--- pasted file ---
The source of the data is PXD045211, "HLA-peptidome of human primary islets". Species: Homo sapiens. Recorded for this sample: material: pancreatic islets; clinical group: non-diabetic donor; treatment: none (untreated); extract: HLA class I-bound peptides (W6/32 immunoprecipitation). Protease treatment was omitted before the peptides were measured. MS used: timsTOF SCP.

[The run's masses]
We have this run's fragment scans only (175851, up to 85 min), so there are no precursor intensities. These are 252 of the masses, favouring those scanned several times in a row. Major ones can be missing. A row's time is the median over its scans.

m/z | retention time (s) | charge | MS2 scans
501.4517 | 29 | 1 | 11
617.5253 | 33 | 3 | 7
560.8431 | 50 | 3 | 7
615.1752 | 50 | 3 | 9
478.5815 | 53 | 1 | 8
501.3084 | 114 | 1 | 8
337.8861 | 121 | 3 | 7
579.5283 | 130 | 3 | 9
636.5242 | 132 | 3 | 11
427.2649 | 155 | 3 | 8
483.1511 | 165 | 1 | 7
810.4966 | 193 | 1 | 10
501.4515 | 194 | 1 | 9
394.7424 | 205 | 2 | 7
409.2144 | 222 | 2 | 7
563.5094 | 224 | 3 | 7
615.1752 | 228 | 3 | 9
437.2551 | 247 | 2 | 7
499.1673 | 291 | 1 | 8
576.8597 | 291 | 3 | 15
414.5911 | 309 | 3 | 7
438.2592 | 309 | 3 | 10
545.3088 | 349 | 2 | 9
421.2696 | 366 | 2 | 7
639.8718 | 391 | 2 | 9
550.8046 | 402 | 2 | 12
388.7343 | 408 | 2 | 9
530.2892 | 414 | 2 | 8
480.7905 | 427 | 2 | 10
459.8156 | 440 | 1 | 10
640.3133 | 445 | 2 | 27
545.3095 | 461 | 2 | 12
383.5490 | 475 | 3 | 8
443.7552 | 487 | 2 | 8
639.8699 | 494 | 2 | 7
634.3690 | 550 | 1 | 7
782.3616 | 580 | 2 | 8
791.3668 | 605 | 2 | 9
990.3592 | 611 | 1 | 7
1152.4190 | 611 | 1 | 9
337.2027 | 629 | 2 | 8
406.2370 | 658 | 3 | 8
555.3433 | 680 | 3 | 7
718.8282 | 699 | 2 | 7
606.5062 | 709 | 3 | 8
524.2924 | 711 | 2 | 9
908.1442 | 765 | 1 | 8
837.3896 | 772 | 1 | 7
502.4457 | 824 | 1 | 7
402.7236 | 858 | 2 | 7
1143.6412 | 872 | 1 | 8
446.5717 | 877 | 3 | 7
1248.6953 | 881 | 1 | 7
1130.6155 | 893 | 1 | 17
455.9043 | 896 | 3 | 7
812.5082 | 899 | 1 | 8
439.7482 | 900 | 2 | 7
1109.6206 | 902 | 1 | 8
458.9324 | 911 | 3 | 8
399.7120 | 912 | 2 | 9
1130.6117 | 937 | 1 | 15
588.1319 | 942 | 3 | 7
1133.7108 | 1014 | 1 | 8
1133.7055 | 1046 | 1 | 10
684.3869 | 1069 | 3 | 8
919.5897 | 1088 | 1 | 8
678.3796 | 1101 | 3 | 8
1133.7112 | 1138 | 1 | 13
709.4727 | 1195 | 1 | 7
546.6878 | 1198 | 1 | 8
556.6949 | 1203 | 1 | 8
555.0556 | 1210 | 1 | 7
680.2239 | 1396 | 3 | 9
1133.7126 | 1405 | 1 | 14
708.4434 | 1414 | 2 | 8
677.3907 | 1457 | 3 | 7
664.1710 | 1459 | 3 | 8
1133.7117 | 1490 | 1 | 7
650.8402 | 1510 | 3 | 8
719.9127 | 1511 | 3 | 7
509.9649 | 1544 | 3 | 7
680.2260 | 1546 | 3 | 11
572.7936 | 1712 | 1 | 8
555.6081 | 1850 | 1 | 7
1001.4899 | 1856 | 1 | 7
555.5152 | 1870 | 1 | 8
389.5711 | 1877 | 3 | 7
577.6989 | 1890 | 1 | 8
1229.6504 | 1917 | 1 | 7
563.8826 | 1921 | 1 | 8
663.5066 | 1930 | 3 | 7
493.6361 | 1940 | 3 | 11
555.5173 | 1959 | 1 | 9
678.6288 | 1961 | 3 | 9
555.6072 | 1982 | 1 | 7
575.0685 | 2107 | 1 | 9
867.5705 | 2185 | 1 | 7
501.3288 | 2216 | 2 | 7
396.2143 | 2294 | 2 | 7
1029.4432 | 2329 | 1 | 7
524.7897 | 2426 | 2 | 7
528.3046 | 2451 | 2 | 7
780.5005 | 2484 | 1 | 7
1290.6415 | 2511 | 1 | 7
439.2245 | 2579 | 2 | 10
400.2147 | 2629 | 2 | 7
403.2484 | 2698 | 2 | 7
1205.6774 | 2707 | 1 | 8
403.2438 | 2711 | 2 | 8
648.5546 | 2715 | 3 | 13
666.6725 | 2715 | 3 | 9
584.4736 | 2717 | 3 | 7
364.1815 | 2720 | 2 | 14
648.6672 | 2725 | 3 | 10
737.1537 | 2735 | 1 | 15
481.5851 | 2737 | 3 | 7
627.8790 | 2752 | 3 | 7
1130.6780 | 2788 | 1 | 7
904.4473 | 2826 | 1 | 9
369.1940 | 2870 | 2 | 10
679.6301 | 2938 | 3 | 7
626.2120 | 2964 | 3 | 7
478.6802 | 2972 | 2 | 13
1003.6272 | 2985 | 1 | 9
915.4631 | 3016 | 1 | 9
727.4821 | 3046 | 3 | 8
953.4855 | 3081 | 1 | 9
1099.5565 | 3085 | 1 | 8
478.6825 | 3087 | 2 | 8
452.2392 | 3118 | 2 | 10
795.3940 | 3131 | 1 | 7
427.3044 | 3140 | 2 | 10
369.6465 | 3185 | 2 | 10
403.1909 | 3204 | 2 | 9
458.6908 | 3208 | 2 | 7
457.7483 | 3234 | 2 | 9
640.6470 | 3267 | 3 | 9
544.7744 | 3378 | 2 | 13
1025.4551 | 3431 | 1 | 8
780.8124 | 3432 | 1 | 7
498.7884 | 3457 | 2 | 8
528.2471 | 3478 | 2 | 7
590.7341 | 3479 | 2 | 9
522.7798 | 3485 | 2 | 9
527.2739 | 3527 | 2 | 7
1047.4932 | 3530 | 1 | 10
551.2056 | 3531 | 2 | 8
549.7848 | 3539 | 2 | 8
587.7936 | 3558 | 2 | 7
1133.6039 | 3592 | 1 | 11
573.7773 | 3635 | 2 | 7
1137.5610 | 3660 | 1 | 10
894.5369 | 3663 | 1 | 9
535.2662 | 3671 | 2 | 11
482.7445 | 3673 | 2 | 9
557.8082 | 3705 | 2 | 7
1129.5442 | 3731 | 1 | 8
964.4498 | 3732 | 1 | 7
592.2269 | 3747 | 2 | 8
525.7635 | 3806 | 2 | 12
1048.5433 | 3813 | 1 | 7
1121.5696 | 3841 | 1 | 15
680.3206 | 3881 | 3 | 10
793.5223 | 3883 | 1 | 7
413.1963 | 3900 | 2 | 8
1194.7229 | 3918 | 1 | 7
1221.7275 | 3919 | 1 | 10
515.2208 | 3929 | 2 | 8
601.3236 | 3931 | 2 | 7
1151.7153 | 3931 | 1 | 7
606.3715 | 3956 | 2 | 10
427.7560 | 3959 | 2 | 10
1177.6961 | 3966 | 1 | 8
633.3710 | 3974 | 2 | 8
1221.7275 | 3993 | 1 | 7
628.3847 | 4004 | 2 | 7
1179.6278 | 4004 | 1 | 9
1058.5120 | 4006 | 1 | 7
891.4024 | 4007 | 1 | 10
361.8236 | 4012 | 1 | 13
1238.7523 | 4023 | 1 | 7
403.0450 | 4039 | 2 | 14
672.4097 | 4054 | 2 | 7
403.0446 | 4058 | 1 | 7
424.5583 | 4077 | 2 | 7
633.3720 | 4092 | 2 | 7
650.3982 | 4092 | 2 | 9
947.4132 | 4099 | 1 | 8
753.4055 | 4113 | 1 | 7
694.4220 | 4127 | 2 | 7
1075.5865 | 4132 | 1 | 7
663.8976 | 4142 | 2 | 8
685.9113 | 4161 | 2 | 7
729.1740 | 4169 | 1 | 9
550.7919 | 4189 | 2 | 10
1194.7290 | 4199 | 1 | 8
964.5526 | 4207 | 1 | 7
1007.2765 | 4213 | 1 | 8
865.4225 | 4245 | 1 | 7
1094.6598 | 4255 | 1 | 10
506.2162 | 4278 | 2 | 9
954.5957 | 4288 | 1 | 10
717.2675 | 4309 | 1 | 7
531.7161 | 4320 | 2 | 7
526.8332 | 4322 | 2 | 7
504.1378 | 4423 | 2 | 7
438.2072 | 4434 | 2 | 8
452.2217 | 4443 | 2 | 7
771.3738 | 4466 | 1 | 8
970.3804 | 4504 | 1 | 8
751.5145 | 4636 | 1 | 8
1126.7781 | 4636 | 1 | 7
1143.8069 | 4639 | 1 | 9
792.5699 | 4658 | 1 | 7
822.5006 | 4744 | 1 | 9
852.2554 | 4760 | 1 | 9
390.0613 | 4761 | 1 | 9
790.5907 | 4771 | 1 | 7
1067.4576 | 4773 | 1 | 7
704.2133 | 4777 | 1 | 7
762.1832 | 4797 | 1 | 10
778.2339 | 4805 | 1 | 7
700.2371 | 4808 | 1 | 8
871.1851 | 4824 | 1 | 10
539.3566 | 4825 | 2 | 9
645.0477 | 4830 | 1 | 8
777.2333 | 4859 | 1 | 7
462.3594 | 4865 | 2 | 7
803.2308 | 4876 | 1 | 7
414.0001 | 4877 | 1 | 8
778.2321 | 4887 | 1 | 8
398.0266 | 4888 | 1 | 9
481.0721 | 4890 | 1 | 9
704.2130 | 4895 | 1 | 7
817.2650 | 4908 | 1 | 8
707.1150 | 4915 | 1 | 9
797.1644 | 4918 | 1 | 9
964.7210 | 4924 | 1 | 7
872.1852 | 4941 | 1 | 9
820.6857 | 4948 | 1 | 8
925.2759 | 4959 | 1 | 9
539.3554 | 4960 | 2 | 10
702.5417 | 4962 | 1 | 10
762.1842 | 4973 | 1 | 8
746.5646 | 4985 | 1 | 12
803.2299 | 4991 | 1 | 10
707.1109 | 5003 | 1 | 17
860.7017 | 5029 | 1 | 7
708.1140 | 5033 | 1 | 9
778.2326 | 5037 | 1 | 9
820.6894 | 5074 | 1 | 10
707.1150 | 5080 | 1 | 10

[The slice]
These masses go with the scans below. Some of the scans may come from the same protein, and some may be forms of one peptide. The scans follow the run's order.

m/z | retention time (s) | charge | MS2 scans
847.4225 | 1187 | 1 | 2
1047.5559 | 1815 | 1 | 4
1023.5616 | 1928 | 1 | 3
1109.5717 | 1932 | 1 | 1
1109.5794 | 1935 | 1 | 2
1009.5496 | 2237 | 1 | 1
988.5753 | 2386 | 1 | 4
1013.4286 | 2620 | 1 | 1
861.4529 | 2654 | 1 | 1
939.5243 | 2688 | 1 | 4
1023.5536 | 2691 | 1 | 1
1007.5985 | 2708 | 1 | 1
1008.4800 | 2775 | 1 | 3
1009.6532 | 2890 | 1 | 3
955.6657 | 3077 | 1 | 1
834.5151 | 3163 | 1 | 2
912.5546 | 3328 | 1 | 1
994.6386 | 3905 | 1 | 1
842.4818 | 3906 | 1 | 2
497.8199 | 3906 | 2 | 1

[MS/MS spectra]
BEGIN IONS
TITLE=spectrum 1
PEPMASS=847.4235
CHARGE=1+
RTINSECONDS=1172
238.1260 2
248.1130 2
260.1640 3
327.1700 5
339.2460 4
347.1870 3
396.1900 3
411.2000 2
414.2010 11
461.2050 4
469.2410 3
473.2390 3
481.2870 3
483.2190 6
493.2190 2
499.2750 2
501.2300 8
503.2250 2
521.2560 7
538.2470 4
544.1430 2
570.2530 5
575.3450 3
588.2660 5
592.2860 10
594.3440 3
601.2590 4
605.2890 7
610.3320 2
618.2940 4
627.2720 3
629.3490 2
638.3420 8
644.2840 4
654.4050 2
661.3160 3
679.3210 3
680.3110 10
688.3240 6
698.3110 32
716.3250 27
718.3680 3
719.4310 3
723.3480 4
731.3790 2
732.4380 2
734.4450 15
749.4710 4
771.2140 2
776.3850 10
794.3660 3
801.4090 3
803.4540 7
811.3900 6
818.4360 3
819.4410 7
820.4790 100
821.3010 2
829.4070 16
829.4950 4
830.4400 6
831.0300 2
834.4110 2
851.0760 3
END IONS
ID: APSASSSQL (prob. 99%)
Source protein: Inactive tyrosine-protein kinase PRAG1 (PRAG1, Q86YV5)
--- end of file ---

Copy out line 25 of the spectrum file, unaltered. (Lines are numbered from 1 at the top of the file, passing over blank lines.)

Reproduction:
414.5911 | 309 | 3 | 7